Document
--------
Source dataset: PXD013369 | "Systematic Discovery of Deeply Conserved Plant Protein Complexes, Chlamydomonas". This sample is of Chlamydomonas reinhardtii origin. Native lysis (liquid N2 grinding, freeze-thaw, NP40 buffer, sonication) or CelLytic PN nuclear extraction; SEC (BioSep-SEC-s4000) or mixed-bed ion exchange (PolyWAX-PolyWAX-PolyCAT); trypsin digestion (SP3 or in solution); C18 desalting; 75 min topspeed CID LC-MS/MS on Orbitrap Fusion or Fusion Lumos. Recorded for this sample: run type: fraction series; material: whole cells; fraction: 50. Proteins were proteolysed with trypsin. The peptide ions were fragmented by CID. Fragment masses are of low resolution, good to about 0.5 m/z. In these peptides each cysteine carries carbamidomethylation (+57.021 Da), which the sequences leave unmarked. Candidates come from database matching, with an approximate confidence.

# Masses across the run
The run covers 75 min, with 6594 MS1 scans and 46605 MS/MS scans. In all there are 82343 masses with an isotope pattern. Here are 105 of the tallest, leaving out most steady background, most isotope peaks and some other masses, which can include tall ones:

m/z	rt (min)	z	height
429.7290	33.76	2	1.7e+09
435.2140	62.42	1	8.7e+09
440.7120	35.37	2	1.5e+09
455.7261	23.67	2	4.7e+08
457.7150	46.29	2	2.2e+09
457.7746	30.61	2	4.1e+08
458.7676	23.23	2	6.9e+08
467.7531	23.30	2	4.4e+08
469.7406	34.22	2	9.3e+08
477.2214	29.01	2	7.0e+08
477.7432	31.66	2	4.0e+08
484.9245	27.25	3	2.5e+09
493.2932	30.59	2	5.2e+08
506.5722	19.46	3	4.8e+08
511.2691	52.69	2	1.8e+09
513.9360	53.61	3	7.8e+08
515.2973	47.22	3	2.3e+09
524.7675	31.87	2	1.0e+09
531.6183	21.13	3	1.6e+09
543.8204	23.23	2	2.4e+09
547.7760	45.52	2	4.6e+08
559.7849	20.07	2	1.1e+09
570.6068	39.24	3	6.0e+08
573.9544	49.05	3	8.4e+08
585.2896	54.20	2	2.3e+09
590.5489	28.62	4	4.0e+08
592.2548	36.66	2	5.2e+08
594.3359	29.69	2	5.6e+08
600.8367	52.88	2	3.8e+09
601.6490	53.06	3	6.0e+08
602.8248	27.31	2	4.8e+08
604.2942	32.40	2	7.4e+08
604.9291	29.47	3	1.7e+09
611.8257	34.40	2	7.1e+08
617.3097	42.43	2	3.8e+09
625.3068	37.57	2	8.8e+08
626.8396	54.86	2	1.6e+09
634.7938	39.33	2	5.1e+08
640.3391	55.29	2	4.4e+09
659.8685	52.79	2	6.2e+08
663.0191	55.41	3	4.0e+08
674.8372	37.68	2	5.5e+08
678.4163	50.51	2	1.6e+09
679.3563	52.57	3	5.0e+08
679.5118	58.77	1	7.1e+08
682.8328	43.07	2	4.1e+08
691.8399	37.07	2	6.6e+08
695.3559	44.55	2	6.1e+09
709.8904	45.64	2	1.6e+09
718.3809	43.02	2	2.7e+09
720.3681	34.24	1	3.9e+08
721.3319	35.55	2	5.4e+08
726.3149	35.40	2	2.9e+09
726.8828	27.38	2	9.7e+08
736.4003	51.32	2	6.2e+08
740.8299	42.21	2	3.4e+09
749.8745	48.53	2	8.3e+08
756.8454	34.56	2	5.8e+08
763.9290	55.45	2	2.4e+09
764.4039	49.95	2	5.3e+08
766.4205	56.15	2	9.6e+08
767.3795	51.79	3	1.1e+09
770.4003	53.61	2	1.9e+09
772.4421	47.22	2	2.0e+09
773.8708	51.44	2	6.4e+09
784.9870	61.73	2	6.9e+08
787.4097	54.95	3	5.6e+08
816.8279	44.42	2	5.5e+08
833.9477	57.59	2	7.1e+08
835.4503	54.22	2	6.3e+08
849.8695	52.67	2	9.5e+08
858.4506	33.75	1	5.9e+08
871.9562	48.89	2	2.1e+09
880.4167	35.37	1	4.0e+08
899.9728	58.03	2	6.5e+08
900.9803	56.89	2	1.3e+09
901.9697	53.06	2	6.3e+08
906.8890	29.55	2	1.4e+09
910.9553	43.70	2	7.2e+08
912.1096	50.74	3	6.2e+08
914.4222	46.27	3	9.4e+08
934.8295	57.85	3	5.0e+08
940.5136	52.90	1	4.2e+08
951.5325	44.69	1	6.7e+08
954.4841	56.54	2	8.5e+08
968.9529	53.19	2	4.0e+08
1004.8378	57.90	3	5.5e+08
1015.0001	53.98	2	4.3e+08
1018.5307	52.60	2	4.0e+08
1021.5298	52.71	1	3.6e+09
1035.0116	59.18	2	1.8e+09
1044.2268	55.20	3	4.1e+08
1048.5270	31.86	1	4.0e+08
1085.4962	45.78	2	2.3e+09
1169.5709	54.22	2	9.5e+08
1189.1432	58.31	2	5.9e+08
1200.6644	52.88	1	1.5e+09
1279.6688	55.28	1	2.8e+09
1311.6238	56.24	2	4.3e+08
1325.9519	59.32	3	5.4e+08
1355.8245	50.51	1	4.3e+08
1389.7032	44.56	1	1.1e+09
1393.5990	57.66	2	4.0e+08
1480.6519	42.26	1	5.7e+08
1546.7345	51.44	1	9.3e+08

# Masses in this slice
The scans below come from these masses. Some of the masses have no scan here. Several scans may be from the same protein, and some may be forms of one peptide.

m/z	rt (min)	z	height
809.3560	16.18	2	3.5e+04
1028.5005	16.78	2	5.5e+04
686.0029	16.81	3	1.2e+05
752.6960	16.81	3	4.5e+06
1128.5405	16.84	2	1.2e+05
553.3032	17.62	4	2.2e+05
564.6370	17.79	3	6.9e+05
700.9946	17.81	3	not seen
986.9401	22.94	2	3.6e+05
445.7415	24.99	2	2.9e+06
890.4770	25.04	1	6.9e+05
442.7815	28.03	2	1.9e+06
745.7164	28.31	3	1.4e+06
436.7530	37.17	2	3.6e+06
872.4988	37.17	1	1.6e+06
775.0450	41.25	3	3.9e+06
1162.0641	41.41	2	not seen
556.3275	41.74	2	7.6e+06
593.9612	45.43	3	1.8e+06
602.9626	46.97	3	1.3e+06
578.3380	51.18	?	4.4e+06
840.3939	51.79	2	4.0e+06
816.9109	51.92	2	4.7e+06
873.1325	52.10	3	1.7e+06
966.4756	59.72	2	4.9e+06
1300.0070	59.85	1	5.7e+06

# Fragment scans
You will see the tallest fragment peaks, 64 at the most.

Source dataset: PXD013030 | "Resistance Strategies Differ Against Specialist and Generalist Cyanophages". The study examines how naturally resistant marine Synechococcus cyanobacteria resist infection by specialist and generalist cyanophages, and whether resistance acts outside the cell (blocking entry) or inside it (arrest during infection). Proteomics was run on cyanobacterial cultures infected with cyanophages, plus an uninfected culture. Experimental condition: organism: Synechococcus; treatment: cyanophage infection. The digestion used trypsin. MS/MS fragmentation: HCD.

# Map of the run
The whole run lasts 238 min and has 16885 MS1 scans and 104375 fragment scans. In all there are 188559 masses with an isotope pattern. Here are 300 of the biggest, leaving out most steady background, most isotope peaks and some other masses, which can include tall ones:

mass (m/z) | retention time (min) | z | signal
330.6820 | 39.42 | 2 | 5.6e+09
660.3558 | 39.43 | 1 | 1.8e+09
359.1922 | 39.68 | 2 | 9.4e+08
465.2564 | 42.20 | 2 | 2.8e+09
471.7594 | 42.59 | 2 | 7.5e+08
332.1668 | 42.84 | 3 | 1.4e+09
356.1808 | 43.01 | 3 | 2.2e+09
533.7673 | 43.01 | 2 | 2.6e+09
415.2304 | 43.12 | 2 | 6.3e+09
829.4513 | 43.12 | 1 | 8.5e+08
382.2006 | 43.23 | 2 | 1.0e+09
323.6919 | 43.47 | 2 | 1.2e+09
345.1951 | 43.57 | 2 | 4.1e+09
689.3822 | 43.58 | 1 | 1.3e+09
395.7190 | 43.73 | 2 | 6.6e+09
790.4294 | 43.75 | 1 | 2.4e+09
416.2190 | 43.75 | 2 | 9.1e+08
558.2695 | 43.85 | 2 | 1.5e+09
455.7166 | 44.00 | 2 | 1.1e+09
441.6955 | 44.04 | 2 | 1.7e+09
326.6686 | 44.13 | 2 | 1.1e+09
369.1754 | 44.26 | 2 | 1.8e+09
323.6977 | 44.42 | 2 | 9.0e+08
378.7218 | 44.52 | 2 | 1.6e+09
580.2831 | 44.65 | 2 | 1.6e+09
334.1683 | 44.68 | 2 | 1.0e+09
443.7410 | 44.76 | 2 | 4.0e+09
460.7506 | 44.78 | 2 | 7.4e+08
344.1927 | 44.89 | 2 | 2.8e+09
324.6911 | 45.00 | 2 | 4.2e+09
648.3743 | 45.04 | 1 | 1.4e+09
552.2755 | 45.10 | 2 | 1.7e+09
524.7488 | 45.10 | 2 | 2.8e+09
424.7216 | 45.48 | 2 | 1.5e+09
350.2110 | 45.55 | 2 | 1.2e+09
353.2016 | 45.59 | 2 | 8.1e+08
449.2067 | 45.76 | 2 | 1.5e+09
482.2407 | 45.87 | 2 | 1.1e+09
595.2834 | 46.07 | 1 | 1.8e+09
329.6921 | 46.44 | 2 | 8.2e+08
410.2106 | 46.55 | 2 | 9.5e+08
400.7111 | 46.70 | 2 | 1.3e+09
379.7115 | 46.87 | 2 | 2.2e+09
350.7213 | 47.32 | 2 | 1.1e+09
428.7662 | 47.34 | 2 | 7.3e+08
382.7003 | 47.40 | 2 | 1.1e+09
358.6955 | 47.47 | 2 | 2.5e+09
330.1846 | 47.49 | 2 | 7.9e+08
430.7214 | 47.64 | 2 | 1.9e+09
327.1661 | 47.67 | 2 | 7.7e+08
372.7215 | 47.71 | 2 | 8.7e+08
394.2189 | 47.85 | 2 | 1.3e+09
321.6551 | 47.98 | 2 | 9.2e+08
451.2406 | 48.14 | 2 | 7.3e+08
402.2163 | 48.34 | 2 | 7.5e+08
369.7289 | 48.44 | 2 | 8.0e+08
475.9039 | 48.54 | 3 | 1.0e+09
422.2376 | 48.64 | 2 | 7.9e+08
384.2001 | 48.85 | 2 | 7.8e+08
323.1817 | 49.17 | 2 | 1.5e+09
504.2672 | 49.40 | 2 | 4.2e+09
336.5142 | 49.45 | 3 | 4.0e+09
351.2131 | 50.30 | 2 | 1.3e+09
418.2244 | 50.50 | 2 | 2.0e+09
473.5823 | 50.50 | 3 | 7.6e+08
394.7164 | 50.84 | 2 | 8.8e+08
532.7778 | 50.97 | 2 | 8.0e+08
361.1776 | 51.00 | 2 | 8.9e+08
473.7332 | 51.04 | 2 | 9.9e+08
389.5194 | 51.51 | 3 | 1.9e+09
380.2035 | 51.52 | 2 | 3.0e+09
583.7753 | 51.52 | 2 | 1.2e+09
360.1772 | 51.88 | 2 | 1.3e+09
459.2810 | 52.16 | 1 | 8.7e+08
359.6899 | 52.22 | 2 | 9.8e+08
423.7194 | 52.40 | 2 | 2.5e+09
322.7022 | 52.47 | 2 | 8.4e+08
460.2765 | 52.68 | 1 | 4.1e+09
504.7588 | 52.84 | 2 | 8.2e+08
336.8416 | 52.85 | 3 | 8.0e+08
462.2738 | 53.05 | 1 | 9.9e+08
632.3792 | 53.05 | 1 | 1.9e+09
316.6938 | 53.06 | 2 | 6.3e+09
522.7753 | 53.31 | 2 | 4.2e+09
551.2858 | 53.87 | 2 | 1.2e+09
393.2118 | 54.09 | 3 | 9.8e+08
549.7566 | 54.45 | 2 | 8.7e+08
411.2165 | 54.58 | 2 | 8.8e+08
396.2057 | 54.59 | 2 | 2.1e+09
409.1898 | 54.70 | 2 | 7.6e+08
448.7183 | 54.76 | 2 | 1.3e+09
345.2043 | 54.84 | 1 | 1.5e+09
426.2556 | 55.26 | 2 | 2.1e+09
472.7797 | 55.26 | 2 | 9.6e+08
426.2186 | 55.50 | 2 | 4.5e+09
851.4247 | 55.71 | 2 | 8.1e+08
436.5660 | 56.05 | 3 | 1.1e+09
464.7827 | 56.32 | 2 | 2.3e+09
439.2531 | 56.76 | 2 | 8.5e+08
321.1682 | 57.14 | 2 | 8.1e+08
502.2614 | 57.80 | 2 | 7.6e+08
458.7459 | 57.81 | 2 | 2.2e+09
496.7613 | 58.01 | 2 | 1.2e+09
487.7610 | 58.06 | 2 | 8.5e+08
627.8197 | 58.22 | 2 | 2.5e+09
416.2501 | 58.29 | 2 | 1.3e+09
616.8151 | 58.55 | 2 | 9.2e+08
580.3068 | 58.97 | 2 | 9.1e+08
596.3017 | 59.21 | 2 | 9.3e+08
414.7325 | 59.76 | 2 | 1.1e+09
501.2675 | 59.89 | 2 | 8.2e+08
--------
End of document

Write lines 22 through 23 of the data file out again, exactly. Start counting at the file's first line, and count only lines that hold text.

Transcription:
524.7675	31.87	2	1.0e+09
531.6183	21.13	3	1.6e+09